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  • 18. 

    What is false about the advantages of Ribosomal RNA sequencing?

    • A.

      All cells contain rRNA

    • B.

      Closely related species have fewer differences than distantly related species

    • C.

      RRNA genes are not highly conserved

    • D.

      RRNA sequencing doesn't require culturing the organism

    • E.

      All are true

    Correct Answer
    C. RRNA genes are not highly conserved
    Explanation
    Ribosomal RNA (rRNA) sequencing is a widely used method in molecular biology to study the genetic relationships between organisms. One of the advantages of rRNA sequencing is that all cells contain rRNA, making it a useful tool for studying diverse organisms. Additionally, closely related species have fewer differences in their rRNA sequences compared to distantly related species, allowing for more accurate comparisons. Another advantage is that rRNA sequencing does not require culturing the organism, which can be time-consuming and challenging. However, the given statement that rRNA genes are not highly conserved is false. In fact, rRNA genes are highly conserved across different species, making them a reliable target for sequencing and analysis.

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  • 19. 

    What amplifies DNA sequences using DNA primers and Taq polymerase?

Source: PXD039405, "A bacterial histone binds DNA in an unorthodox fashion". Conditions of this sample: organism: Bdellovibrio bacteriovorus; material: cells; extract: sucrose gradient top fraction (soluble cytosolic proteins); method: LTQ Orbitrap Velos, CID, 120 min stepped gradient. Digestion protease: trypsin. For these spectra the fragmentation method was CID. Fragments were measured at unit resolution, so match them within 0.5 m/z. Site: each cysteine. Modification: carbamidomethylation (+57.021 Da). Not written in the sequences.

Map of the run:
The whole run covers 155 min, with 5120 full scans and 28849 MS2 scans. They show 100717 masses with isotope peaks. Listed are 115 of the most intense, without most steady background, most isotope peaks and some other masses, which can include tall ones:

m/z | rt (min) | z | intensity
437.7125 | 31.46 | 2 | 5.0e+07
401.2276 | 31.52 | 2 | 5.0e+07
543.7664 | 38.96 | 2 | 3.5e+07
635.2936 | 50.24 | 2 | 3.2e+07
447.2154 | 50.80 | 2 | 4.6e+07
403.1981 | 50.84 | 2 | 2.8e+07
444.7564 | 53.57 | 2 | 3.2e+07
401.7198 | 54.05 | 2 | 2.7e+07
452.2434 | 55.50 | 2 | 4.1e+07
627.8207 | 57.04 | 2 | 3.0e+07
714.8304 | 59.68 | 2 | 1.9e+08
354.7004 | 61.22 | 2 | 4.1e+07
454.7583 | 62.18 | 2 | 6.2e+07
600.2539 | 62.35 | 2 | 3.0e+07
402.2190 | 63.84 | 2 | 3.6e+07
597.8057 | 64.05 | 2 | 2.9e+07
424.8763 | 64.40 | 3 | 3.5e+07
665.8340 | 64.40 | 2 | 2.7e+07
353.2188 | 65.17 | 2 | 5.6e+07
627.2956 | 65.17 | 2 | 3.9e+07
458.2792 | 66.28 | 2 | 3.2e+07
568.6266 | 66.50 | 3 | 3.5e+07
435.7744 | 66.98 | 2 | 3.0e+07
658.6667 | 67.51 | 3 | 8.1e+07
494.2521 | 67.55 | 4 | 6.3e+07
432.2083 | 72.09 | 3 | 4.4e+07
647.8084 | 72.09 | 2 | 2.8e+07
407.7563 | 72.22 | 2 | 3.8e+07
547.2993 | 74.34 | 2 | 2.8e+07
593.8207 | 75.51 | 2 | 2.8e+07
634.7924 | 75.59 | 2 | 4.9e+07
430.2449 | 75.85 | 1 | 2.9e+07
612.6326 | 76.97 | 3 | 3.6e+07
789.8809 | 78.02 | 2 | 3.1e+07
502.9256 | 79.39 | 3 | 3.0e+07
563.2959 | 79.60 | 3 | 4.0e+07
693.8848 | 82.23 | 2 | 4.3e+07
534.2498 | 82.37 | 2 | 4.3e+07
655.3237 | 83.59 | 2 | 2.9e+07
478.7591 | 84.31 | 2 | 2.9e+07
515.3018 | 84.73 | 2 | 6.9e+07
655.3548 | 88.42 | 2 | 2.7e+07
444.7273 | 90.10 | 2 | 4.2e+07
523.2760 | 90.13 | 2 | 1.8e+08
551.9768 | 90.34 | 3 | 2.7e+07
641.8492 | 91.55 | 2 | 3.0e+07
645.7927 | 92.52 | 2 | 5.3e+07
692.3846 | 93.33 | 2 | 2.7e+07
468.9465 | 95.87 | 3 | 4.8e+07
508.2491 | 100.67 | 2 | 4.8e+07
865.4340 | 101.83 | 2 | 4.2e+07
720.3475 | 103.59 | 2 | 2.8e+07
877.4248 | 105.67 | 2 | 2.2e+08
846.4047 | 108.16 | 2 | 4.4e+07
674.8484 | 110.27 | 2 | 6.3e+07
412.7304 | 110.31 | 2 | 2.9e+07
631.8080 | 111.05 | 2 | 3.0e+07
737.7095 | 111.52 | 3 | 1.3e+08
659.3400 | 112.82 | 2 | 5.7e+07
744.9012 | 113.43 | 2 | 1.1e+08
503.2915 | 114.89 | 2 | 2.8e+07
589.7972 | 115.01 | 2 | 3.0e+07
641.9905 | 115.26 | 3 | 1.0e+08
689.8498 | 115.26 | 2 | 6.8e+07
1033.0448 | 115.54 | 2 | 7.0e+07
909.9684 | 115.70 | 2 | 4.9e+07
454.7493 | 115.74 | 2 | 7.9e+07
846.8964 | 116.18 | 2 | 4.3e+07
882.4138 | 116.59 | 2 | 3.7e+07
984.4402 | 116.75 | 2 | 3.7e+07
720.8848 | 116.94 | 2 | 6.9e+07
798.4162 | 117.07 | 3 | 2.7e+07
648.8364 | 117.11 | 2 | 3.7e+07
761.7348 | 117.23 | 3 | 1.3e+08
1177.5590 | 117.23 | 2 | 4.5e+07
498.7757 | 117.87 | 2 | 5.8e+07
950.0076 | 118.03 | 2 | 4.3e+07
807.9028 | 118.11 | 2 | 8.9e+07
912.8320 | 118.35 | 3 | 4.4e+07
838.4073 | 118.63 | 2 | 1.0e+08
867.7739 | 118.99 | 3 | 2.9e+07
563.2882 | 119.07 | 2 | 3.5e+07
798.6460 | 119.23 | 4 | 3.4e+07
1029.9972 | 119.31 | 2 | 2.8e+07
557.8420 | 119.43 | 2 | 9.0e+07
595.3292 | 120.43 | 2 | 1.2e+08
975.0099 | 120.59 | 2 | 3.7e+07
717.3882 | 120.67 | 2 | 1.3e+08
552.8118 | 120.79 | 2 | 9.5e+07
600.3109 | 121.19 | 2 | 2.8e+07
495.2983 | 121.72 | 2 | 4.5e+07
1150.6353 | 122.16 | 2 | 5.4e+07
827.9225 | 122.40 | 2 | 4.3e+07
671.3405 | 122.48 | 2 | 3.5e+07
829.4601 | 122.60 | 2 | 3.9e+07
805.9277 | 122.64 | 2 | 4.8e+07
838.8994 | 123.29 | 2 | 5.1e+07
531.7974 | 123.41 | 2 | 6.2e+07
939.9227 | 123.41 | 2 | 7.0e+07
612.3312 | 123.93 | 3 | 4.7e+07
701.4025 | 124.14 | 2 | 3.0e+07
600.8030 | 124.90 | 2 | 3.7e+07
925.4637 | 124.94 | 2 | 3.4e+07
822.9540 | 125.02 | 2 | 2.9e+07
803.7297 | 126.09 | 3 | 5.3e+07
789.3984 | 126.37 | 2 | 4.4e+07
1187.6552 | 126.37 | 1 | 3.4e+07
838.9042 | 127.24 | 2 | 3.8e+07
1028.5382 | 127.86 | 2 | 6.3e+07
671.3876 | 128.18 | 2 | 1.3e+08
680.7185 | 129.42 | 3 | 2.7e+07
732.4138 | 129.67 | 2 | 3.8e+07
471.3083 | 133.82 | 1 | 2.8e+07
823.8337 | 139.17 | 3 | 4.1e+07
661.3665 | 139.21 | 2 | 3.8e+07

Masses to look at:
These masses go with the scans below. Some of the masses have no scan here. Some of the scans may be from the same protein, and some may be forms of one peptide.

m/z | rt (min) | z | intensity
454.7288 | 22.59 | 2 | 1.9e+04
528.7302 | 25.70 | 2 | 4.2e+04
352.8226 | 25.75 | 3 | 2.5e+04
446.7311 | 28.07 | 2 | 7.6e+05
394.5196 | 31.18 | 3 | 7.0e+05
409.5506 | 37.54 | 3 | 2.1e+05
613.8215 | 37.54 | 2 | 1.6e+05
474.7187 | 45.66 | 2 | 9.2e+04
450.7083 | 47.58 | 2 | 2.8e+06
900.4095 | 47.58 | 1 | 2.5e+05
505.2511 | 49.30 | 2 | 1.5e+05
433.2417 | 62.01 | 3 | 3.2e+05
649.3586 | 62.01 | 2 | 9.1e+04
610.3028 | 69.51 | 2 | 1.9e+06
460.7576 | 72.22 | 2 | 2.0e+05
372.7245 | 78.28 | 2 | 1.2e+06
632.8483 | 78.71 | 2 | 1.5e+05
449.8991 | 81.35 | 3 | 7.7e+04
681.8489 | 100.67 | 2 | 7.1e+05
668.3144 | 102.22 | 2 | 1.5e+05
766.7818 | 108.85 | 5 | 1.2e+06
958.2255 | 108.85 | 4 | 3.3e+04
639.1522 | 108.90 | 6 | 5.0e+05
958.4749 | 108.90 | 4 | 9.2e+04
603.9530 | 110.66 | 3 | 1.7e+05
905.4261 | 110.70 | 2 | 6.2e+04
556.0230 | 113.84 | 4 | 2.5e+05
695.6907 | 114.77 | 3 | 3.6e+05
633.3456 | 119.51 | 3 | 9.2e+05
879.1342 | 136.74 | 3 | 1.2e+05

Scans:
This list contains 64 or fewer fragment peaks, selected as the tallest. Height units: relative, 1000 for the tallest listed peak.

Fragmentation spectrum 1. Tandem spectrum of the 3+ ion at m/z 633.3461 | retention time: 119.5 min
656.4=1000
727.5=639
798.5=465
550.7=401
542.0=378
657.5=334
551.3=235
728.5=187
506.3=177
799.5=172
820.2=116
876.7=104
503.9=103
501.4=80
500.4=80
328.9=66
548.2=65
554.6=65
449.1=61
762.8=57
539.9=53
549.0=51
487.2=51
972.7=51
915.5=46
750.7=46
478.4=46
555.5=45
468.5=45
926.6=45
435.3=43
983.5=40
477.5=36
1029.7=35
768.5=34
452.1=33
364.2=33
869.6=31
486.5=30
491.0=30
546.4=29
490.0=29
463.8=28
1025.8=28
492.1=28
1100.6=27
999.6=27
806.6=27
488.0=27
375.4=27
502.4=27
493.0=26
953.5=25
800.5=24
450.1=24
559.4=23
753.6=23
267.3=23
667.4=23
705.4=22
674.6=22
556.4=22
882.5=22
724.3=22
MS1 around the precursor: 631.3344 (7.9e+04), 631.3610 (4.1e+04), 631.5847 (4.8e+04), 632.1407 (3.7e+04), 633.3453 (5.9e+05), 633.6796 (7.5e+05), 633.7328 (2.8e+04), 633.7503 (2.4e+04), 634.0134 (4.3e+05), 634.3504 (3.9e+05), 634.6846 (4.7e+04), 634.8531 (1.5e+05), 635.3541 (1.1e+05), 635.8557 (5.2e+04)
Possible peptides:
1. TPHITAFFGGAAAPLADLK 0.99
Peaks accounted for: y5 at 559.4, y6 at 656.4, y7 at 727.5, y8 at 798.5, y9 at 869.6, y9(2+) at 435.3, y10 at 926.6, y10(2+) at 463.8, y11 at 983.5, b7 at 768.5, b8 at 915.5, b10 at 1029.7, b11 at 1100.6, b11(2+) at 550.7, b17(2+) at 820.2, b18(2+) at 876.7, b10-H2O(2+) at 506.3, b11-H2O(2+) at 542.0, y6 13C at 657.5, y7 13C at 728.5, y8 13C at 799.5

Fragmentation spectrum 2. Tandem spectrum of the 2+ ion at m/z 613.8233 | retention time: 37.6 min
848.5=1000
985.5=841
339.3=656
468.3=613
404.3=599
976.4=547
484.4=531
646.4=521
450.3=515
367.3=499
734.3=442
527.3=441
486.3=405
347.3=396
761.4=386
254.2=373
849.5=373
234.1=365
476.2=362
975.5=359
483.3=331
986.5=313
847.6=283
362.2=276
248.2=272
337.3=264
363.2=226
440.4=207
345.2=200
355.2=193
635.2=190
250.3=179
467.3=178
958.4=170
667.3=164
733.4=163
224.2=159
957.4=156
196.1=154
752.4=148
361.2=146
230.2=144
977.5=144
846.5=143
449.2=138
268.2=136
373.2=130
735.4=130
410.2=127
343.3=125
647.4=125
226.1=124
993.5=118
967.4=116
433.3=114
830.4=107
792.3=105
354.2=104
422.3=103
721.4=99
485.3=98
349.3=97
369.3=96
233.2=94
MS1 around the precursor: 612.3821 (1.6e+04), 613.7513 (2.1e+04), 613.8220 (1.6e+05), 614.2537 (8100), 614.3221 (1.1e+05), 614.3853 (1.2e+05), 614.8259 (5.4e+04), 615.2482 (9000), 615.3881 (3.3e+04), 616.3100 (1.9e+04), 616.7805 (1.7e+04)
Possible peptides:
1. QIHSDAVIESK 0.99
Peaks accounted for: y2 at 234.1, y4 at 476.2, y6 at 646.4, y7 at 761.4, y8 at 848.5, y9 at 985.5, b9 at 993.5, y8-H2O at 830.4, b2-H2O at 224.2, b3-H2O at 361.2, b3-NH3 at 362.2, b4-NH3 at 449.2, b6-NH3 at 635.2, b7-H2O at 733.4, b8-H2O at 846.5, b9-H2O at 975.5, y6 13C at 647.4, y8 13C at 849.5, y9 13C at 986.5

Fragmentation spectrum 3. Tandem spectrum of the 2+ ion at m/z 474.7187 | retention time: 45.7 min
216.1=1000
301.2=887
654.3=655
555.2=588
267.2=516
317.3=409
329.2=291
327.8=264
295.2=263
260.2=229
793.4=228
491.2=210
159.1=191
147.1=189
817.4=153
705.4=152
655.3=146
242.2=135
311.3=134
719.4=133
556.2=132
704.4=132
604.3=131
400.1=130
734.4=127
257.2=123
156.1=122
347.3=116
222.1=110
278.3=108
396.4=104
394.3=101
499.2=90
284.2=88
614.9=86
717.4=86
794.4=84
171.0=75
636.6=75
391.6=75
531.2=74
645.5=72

• A.

      Biochemical tests

    • B.

      Serology

    • C.

      Phage typing

    • D.

      Nucleic acid hybridization

    • E.

      PCR

    Correct Answer
    E. PCR
    Explanation
    PCR (Polymerase Chain Reaction) is a technique used to amplify DNA sequences. It involves the use of DNA primers, which are short pieces of DNA that bind to specific regions of the DNA sequence to be amplified. Taq polymerase, a heat-stable DNA polymerase, is used to extend the primers and synthesize new DNA strands. The repeated cycles of heating and cooling in PCR allow for the amplification of the DNA sequence, making it a powerful tool in molecular biology and genetic research.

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  • 20. 

    What involves the degree at which DNA will form a double stranded helix relating to their relatedness?

    • A.

      Biochemical test

    • B.

      Phage tests

    • C.

      Serology

    • D.

      Nucleic acid hybridization

    • E.

      PCR

    Correct Answer
    D. Nucleic acid hybridization
    Explanation
    Nucleic acid hybridization involves the degree at which DNA will form a double-stranded helix relating to their relatedness. This technique allows scientists to determine the similarity or relatedness between two DNA samples by measuring the extent to which they can bind together. By heating and cooling the DNA samples, they can be denatured and then allowed to re-anneal, forming double-stranded helices if they are related. This process is used in various applications, such as genetic testing, DNA sequencing, and forensic analysis.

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  • Current Version
  • Mar 22, 2023
    Quiz Edited by
    ProProfs Editorial Team
  • Jan 25, 2011
    Quiz Created by
    Pharmdnate